By the middle of the 2010s, Fidesz, the large party on the right, had gained an increasingly dominant position in the party system while the opposition was divided. Fidesz – The Hungarian Citizens Alliance (Fidesz – Magyar Polgári Szövetség), founded in 1988 as the Youth Democratic Alliance (Fiatal Demokraták Szövetsége), grew out of the student movement and was then a left-liberal protest movement against communism. The party entered Parliament in the first free elections in 1990. After a bad election in 1994, Fidesz made a sharp turn to the right, causing many liberal members to jump off. Its current name took the party in 2003. Under the leadership of Viktor Orbán, Fidesz held the government in 1998–2002 and is leading the country since 2010. Under Orbán, the party has a nationalist and populist image.

Since the 2006 parliamentary election, Fidesz has been in an alliance with the Christian Democratic People’s Party (Kereszténydemokrata Néppárt, KDNP). The government parties were re-elected in the last election of 2018.

The largest party in the left opposition is the Hungarian Socialist Party (Magyar Szocialista Párt, MSZP), a successor to the Communist Party. It now has a social liberal orientation, that is, it advocates market economy but also state measures to create welfare. In the 2014 election, the MSZP was the largest party in the Left Alliance Unit (Összefogás), which included, among others, the Democratic coalition (Demokratikus Koalíció, DK), a party formed by former Prime Minister Ferenc Gyurcsány 2011. In the 2018 election, however, the MSZP and Democratic coalition were up itself.

In 2009, the Green and Liberal Party Politics may be different (Lehet Más a Politika, LMP), who joined Parliament in 2010. Four years later, a breakout group formed the new Party Dialogue for Hungary (Párbeszéd), which in the 2018 election formed an alliance with MSZP.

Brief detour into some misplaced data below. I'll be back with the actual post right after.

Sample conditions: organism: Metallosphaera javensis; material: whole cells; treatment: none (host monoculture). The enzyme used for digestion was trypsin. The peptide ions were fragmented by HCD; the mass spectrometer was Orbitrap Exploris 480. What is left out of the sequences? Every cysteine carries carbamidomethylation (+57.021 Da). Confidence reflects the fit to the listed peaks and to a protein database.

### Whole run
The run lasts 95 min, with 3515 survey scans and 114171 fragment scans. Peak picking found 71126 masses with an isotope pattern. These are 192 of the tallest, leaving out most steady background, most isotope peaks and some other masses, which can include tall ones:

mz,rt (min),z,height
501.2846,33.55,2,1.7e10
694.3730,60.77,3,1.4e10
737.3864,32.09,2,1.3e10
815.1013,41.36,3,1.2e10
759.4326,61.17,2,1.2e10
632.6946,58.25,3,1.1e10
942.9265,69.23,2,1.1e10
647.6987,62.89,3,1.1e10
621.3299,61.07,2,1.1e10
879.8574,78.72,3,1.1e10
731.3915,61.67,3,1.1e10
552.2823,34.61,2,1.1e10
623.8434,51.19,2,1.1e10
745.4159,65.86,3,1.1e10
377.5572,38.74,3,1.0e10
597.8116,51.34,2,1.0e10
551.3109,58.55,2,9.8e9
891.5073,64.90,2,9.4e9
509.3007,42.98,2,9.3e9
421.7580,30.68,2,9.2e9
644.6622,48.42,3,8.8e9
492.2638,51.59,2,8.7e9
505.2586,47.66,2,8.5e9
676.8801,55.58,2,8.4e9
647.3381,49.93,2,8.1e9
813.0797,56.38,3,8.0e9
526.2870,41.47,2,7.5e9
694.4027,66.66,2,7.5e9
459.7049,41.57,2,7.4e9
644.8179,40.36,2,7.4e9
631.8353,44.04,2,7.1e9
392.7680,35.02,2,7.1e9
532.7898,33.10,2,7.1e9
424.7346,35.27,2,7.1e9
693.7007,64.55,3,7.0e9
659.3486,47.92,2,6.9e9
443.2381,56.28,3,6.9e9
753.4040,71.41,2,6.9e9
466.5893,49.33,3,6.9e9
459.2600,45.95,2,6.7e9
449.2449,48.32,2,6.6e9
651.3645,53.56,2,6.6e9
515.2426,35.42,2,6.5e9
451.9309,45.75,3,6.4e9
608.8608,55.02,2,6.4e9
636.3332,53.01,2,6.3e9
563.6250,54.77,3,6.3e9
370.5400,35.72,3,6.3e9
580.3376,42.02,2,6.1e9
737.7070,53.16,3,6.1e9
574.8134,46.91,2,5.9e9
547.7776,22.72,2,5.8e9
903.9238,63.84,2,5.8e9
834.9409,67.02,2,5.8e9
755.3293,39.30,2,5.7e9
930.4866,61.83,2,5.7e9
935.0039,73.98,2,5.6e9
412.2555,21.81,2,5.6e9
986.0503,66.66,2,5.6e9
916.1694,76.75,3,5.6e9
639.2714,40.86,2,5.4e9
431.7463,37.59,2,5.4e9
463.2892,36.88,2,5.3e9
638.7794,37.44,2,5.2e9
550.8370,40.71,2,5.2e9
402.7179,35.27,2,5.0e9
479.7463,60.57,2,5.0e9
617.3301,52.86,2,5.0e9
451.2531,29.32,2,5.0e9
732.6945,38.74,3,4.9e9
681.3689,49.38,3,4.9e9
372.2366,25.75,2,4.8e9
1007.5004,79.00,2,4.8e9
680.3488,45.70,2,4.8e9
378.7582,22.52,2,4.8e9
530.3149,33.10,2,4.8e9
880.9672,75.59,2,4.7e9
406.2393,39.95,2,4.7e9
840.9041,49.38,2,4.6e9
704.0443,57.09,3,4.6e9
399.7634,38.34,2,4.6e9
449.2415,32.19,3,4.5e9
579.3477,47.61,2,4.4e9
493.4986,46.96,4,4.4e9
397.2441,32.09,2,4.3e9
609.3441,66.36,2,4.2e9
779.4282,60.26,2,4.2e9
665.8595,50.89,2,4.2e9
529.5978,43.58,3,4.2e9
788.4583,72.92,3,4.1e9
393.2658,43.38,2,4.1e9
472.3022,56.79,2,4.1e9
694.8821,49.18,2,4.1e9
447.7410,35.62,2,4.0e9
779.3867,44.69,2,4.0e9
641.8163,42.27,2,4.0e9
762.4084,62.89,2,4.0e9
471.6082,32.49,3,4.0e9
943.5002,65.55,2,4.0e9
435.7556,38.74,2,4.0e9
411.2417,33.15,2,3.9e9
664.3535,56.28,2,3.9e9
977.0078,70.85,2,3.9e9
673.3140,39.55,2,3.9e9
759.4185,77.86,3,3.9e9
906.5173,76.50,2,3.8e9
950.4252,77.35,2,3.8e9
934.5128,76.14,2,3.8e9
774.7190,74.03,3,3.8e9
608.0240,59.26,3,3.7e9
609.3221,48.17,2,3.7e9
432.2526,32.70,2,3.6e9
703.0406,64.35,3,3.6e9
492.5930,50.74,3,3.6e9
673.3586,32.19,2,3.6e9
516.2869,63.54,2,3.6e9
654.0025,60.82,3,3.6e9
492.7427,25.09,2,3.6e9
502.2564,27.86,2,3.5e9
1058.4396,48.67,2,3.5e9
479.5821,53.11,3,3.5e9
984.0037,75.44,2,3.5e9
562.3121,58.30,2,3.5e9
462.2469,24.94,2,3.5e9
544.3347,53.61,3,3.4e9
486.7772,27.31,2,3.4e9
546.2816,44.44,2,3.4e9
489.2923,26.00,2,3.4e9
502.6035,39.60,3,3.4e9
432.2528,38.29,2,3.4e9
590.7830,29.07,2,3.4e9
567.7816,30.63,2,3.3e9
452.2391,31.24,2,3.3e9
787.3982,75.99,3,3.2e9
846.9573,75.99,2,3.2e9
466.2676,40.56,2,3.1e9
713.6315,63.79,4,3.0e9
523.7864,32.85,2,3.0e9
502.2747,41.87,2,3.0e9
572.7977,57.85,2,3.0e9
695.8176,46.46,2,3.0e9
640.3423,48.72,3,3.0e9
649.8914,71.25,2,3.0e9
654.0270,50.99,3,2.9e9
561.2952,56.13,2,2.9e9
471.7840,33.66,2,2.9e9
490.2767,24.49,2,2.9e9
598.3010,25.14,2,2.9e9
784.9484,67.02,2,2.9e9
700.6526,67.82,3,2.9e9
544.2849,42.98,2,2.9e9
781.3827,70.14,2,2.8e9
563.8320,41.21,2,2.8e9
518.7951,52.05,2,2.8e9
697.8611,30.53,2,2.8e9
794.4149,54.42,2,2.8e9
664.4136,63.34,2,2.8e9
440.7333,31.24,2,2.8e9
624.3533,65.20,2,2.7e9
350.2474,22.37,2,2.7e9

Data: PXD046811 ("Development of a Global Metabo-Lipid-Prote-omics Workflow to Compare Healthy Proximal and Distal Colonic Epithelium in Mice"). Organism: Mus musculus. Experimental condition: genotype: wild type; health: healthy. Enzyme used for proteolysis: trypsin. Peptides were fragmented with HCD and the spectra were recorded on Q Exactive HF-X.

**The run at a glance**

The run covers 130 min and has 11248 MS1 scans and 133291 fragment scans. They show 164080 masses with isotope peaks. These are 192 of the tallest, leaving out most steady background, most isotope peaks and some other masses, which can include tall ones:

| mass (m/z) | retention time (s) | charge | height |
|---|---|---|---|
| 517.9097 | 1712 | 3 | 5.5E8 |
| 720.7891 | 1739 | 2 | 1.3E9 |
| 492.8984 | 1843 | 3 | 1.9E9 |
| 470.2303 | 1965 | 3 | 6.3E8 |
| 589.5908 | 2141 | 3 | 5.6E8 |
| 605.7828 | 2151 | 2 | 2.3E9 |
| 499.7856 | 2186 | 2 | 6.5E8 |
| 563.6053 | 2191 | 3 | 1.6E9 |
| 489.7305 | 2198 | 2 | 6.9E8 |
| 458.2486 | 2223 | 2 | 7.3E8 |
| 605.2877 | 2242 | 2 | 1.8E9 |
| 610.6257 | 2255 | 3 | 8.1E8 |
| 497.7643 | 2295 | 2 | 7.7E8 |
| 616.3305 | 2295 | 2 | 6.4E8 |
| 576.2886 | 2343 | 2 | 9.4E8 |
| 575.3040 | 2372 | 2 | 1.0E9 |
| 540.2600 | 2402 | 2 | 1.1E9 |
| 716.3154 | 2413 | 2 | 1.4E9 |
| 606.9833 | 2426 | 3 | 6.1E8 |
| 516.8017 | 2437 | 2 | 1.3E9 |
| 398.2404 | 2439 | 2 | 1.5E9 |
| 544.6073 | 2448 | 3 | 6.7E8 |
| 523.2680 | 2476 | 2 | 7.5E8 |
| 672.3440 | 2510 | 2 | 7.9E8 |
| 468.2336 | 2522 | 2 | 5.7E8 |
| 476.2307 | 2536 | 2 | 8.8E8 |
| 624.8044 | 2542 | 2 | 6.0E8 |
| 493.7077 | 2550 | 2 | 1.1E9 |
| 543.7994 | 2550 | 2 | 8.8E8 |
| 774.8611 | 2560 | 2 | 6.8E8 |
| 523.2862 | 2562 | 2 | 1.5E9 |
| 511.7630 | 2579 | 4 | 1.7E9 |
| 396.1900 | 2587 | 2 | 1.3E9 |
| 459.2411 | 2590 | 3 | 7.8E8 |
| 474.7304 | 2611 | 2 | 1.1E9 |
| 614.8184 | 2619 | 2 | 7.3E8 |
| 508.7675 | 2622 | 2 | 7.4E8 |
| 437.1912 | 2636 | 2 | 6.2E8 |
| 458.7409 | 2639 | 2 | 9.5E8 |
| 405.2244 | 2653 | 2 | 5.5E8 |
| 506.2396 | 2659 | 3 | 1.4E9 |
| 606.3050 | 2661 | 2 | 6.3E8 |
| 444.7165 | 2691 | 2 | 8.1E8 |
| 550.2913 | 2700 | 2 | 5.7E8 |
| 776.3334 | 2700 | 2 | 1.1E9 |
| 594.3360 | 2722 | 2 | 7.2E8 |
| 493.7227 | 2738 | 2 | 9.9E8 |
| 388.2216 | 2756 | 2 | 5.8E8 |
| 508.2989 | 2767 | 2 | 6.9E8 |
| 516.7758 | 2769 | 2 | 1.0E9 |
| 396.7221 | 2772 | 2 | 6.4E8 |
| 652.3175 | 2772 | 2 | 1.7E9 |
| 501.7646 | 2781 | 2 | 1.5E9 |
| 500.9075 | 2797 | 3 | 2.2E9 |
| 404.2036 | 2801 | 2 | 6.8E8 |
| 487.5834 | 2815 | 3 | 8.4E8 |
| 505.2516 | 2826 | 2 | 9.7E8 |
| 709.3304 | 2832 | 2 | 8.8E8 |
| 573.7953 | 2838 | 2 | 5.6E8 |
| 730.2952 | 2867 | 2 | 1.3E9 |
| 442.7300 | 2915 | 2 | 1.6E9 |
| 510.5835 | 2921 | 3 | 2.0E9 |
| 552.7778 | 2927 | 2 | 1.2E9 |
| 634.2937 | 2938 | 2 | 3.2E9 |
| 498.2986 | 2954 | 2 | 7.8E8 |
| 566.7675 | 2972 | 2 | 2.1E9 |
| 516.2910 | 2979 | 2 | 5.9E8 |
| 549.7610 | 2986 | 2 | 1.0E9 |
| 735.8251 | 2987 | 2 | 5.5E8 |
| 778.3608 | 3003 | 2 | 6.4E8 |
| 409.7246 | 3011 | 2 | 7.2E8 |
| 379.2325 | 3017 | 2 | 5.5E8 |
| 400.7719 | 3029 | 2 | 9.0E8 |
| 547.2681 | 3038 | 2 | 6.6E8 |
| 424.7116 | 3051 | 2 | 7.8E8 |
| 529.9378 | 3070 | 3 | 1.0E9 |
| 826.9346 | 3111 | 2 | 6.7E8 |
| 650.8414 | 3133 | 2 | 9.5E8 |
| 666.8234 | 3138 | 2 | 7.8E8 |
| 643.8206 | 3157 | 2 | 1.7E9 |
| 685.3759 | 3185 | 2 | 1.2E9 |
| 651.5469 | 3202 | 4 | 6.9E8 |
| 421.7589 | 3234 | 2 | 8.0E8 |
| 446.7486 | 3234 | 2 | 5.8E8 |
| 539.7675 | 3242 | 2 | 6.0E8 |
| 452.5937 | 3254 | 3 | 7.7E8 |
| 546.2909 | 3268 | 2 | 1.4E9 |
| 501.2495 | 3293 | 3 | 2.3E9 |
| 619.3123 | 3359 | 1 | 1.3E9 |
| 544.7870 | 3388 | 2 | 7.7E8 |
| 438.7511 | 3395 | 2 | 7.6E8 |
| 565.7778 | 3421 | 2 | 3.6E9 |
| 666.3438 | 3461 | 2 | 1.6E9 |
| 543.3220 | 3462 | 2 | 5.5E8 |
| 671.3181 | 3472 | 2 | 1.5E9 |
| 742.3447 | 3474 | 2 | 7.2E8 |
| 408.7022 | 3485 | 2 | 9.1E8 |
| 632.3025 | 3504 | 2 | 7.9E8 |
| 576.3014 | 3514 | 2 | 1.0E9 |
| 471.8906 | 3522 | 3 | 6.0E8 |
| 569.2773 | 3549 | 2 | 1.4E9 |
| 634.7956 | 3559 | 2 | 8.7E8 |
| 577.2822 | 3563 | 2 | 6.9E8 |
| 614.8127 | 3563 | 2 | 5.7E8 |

However, the main threat to Fidesz and Orban’s grip on power came during the second half of the 2010s not from the left parties but from the right-wing opposition. In 2003 the right-wing extremist and Hungarian nationalist party Jobbik – The Movement for a Better Hungary (Jobbik Magyarországért Mozgalom) was formed. The party was anti-Roman, anti-Semitic and homophobic and a strong opponent of economic globalization. In 2007, Jobbik created a “self-defense group” called the Hungarian Guard (Magyar Gárda), which, with uniforms and emblems that give associations to Nazism, raised strong concern among Jewish and Roma groups and even internationally. The Hungarian Guard was formally banned in 2009 but is still active with an appearance as a “nation-building” cultural association.

In order to compete with Fidesz’s increasingly strong right-wing nationalist profile, Jobbik has softened his ideology and become more room-clean. Jobbik is financed by the well-known media mogul Lajos Simicska, who was previously close friend of Orbán but who after a conflict between them became a political competitor. Jobbik became the third largest party in the 2009 and 2014 parliamentary elections and the second largest in the 2018 elections.

Two previously influential parties have now ceased, the Peace Democratic Alliance – the Liberal Party of Hungary (Szabad Demokraták Szövetsége – a Magyar Liberális Párt, SZDSZ) and the Hungarian Democratic Forum (Magyar Demokrata Fórum, MDF).

A new political force is the middle party Momentum, which was formed in 2017 by young activists who gathered names to stop the Hungarian Olympic application through a referendum. The referendum never ended, but the government withdrew the application. The party has a pro-European and liberal agenda. In the 2018 election, Momentum received just over 3 percent of the vote, which was not enough to get into Parliament. Things went better in the elections to the European Parliament in May 2019, when Momentum came in third place with just under 10 percent of the vote.

In the 2019 local elections, smaller parties formed alliances that were successful in several places against candidates for conservative Fidesz. As a result, the government quickly pushed through legislative changes to make alliance building more difficult (see Calendar).

Hungary Urban Population